However, let’s give credit where credit is due … Burry arguably started the famous move in GME.
Burry identified GME as a value play before anyone. He was buying shares when the stock was $5 in 2019, writing letters to the company’s executives suggesting changes.
Keith Gill a.k.a. Roaring Kitty — the guy largely credited for beginning the short squeeze by creating YouTube videos praising the stock — was a disciple of Burry’s.
Burry is how Roaring Kitty first discovered GME as a value play, he says it right here in this now-infamous due diligence video.
Shortly thereafter, Burry was as surprised as anyone to see the stock rally 2,500% in a few weeks. He criticized the craze as excess and exited his position.
Since then, he’s been relatively quiet, save for the few moves pictures above since GME.
But, now, this brings us to Burry’s most recent trade…
Just this week, Burry disclosed a 13F filing revealing that he’s made enormous bets against SPY and QQQ with put options.
The following screenshot of Burry’s filing is making the rounds online…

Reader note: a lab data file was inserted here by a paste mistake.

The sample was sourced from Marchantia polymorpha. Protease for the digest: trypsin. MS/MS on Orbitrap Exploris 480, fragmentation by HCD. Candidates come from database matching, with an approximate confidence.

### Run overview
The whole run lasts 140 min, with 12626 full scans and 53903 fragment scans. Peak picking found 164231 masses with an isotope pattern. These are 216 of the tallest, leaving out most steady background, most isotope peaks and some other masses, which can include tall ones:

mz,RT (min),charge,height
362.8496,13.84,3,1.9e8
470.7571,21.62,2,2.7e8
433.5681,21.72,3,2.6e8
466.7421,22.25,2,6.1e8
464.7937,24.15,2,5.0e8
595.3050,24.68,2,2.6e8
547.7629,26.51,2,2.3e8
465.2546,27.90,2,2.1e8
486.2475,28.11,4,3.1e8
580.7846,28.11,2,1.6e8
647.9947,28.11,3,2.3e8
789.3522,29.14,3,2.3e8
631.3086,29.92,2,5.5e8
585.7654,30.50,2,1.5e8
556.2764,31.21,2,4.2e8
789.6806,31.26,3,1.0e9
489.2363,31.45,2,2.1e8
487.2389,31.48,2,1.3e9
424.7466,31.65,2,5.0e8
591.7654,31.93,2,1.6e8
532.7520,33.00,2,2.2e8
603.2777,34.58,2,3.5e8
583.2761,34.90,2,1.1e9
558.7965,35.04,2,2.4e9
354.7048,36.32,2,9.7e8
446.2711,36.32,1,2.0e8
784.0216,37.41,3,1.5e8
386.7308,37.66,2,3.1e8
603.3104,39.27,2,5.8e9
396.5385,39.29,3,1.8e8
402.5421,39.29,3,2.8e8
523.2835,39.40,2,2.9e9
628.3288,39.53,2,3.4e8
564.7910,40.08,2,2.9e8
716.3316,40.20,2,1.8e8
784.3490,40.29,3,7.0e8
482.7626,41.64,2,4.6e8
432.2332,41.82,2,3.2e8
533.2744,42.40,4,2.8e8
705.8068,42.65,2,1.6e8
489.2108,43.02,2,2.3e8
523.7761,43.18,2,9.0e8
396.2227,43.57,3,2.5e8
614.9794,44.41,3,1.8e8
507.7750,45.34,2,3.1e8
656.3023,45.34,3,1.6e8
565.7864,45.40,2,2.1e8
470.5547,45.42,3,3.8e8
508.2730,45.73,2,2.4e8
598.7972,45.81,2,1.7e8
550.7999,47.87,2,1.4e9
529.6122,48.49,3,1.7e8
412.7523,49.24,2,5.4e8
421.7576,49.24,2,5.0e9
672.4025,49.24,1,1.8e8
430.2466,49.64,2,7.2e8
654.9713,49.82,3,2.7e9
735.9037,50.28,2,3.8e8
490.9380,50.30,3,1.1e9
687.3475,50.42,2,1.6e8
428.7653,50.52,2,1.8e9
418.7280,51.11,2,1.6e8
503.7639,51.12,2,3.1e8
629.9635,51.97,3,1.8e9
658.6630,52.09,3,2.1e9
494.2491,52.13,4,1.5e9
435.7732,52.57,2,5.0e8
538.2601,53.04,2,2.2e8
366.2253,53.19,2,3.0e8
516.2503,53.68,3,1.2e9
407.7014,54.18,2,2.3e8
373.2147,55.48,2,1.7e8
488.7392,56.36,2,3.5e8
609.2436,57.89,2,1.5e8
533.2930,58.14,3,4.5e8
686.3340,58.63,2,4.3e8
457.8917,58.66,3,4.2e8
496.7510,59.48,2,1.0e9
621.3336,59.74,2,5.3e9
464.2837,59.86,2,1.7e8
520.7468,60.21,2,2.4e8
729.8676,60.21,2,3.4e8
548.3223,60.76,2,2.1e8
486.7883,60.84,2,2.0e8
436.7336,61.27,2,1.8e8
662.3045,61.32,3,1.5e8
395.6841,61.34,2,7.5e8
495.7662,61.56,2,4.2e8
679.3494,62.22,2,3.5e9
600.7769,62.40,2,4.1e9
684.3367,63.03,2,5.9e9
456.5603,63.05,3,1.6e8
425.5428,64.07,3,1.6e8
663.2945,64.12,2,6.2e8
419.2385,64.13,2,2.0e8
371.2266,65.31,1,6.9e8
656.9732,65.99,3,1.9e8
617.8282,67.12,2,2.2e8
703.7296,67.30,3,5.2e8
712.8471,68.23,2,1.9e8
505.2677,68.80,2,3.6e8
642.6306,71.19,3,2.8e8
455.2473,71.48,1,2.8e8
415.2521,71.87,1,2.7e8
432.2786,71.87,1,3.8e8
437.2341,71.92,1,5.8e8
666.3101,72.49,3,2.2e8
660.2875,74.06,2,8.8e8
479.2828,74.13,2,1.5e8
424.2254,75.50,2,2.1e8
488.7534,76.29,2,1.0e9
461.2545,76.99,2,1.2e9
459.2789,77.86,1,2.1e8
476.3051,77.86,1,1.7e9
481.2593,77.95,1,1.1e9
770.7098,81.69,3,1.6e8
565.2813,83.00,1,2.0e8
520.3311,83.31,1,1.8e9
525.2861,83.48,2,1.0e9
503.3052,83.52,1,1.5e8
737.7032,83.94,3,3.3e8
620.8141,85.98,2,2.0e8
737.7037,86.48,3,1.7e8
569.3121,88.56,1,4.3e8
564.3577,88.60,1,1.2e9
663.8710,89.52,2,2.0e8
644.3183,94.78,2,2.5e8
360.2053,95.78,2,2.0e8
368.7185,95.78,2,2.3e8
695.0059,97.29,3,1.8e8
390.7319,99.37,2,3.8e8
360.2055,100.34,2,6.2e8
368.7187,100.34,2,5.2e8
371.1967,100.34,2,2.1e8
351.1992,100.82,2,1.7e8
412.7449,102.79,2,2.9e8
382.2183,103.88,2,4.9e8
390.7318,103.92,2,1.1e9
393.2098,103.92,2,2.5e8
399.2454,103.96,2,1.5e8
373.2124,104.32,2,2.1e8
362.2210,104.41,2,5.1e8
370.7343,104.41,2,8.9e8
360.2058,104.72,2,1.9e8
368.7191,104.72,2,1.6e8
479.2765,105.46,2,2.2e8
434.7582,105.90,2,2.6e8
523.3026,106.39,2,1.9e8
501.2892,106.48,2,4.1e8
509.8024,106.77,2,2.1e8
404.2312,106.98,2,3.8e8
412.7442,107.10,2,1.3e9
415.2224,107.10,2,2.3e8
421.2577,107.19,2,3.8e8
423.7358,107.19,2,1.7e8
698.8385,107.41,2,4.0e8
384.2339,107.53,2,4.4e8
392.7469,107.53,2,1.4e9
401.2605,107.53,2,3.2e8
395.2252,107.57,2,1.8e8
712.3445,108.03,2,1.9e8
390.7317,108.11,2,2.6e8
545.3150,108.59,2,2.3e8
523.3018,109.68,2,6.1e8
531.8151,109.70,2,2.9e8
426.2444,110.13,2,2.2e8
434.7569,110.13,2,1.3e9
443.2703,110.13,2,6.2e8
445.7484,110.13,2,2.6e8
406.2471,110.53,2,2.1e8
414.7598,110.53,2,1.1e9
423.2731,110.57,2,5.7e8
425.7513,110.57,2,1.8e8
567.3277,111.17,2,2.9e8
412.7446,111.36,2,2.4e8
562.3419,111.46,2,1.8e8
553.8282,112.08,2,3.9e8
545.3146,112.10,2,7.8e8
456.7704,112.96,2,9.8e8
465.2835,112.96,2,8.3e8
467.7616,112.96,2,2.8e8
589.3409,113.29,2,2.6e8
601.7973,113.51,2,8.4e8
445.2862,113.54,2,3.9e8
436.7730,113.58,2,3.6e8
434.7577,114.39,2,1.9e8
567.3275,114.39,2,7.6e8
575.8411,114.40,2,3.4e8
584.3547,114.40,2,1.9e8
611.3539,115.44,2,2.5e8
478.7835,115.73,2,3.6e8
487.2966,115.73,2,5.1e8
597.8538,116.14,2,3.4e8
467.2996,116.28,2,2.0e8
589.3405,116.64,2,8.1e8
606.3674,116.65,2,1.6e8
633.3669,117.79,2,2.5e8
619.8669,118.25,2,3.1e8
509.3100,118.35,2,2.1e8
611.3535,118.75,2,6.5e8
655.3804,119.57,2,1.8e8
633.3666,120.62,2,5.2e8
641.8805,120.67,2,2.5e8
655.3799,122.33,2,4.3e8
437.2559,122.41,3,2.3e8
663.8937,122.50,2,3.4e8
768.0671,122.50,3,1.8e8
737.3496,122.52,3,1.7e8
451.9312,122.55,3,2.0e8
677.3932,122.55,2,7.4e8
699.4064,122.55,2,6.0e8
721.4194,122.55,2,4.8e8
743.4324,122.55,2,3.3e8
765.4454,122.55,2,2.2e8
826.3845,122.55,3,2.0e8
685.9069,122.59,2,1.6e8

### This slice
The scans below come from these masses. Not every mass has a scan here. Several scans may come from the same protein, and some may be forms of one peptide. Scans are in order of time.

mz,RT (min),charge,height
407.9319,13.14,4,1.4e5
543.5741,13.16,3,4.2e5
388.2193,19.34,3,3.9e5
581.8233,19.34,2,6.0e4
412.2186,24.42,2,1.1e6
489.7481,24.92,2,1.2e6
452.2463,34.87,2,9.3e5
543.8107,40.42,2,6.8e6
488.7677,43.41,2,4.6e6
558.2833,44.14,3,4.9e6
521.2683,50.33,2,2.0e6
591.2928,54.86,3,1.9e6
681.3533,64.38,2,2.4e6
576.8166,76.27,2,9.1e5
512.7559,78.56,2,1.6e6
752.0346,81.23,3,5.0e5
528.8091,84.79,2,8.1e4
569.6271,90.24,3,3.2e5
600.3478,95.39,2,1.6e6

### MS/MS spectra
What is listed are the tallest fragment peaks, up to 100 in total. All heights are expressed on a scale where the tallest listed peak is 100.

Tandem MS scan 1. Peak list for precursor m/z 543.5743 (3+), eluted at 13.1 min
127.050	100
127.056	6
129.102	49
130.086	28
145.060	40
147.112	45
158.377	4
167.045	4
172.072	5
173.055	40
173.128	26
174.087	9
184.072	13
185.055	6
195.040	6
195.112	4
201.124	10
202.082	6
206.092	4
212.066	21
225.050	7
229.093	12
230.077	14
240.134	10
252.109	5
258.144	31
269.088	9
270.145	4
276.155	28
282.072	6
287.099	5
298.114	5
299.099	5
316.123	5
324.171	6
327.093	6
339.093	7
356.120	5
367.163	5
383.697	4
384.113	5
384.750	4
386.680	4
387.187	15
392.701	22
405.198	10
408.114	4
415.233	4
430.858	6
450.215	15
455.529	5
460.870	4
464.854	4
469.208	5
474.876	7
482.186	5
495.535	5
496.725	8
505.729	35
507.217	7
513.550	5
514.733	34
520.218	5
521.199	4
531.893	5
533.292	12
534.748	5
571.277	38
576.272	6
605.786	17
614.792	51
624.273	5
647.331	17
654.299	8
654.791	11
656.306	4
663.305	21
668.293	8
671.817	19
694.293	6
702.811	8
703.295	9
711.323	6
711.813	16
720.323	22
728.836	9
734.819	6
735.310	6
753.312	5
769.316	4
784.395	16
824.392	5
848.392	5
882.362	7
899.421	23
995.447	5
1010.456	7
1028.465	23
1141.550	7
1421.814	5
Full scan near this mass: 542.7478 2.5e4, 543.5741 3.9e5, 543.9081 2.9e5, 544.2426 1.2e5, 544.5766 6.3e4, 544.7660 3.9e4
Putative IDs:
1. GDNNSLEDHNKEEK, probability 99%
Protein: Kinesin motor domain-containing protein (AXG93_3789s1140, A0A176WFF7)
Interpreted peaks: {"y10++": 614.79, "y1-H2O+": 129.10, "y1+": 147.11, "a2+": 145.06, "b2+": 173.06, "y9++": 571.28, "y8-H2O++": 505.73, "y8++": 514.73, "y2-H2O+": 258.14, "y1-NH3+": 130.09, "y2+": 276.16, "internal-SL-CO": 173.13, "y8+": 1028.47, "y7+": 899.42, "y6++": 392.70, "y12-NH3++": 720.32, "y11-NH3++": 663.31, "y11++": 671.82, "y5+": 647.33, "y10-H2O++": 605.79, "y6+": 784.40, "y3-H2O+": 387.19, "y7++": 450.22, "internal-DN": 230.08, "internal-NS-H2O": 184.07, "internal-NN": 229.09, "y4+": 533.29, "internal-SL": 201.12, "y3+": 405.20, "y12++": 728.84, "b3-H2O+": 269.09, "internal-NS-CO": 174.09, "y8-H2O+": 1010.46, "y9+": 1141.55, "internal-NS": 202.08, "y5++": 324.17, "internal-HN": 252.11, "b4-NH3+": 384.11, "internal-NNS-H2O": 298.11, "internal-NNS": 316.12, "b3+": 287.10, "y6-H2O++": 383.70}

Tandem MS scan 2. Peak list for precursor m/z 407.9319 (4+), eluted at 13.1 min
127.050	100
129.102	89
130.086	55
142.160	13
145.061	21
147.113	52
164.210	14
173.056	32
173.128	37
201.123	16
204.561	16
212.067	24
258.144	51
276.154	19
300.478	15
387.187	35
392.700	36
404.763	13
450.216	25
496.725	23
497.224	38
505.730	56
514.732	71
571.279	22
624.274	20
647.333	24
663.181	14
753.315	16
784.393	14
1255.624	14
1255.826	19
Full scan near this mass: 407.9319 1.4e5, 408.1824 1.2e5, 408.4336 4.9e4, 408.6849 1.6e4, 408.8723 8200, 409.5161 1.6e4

Now, here’s where things get interesting…
If you glance at this, it may look as if Burry is betting $1.6 billion (93% of his portfolio) against the U.S. stock market.
However, this isn’t correct. And to understand why, we need to go over the concept of notional value in options contracts…
A Note About Notional Value
Notional value refers to the theoretical value of an option contract.
In other words, notional value isn’t showing you exactly what the buyer (in this case, Michael Burry) paid for the contracts.
Rather, it represents the underlying asset’s value that the option controls if the option were to be exercised.
It’s important to note that notional value is different from market value, which is the actual current value of the option.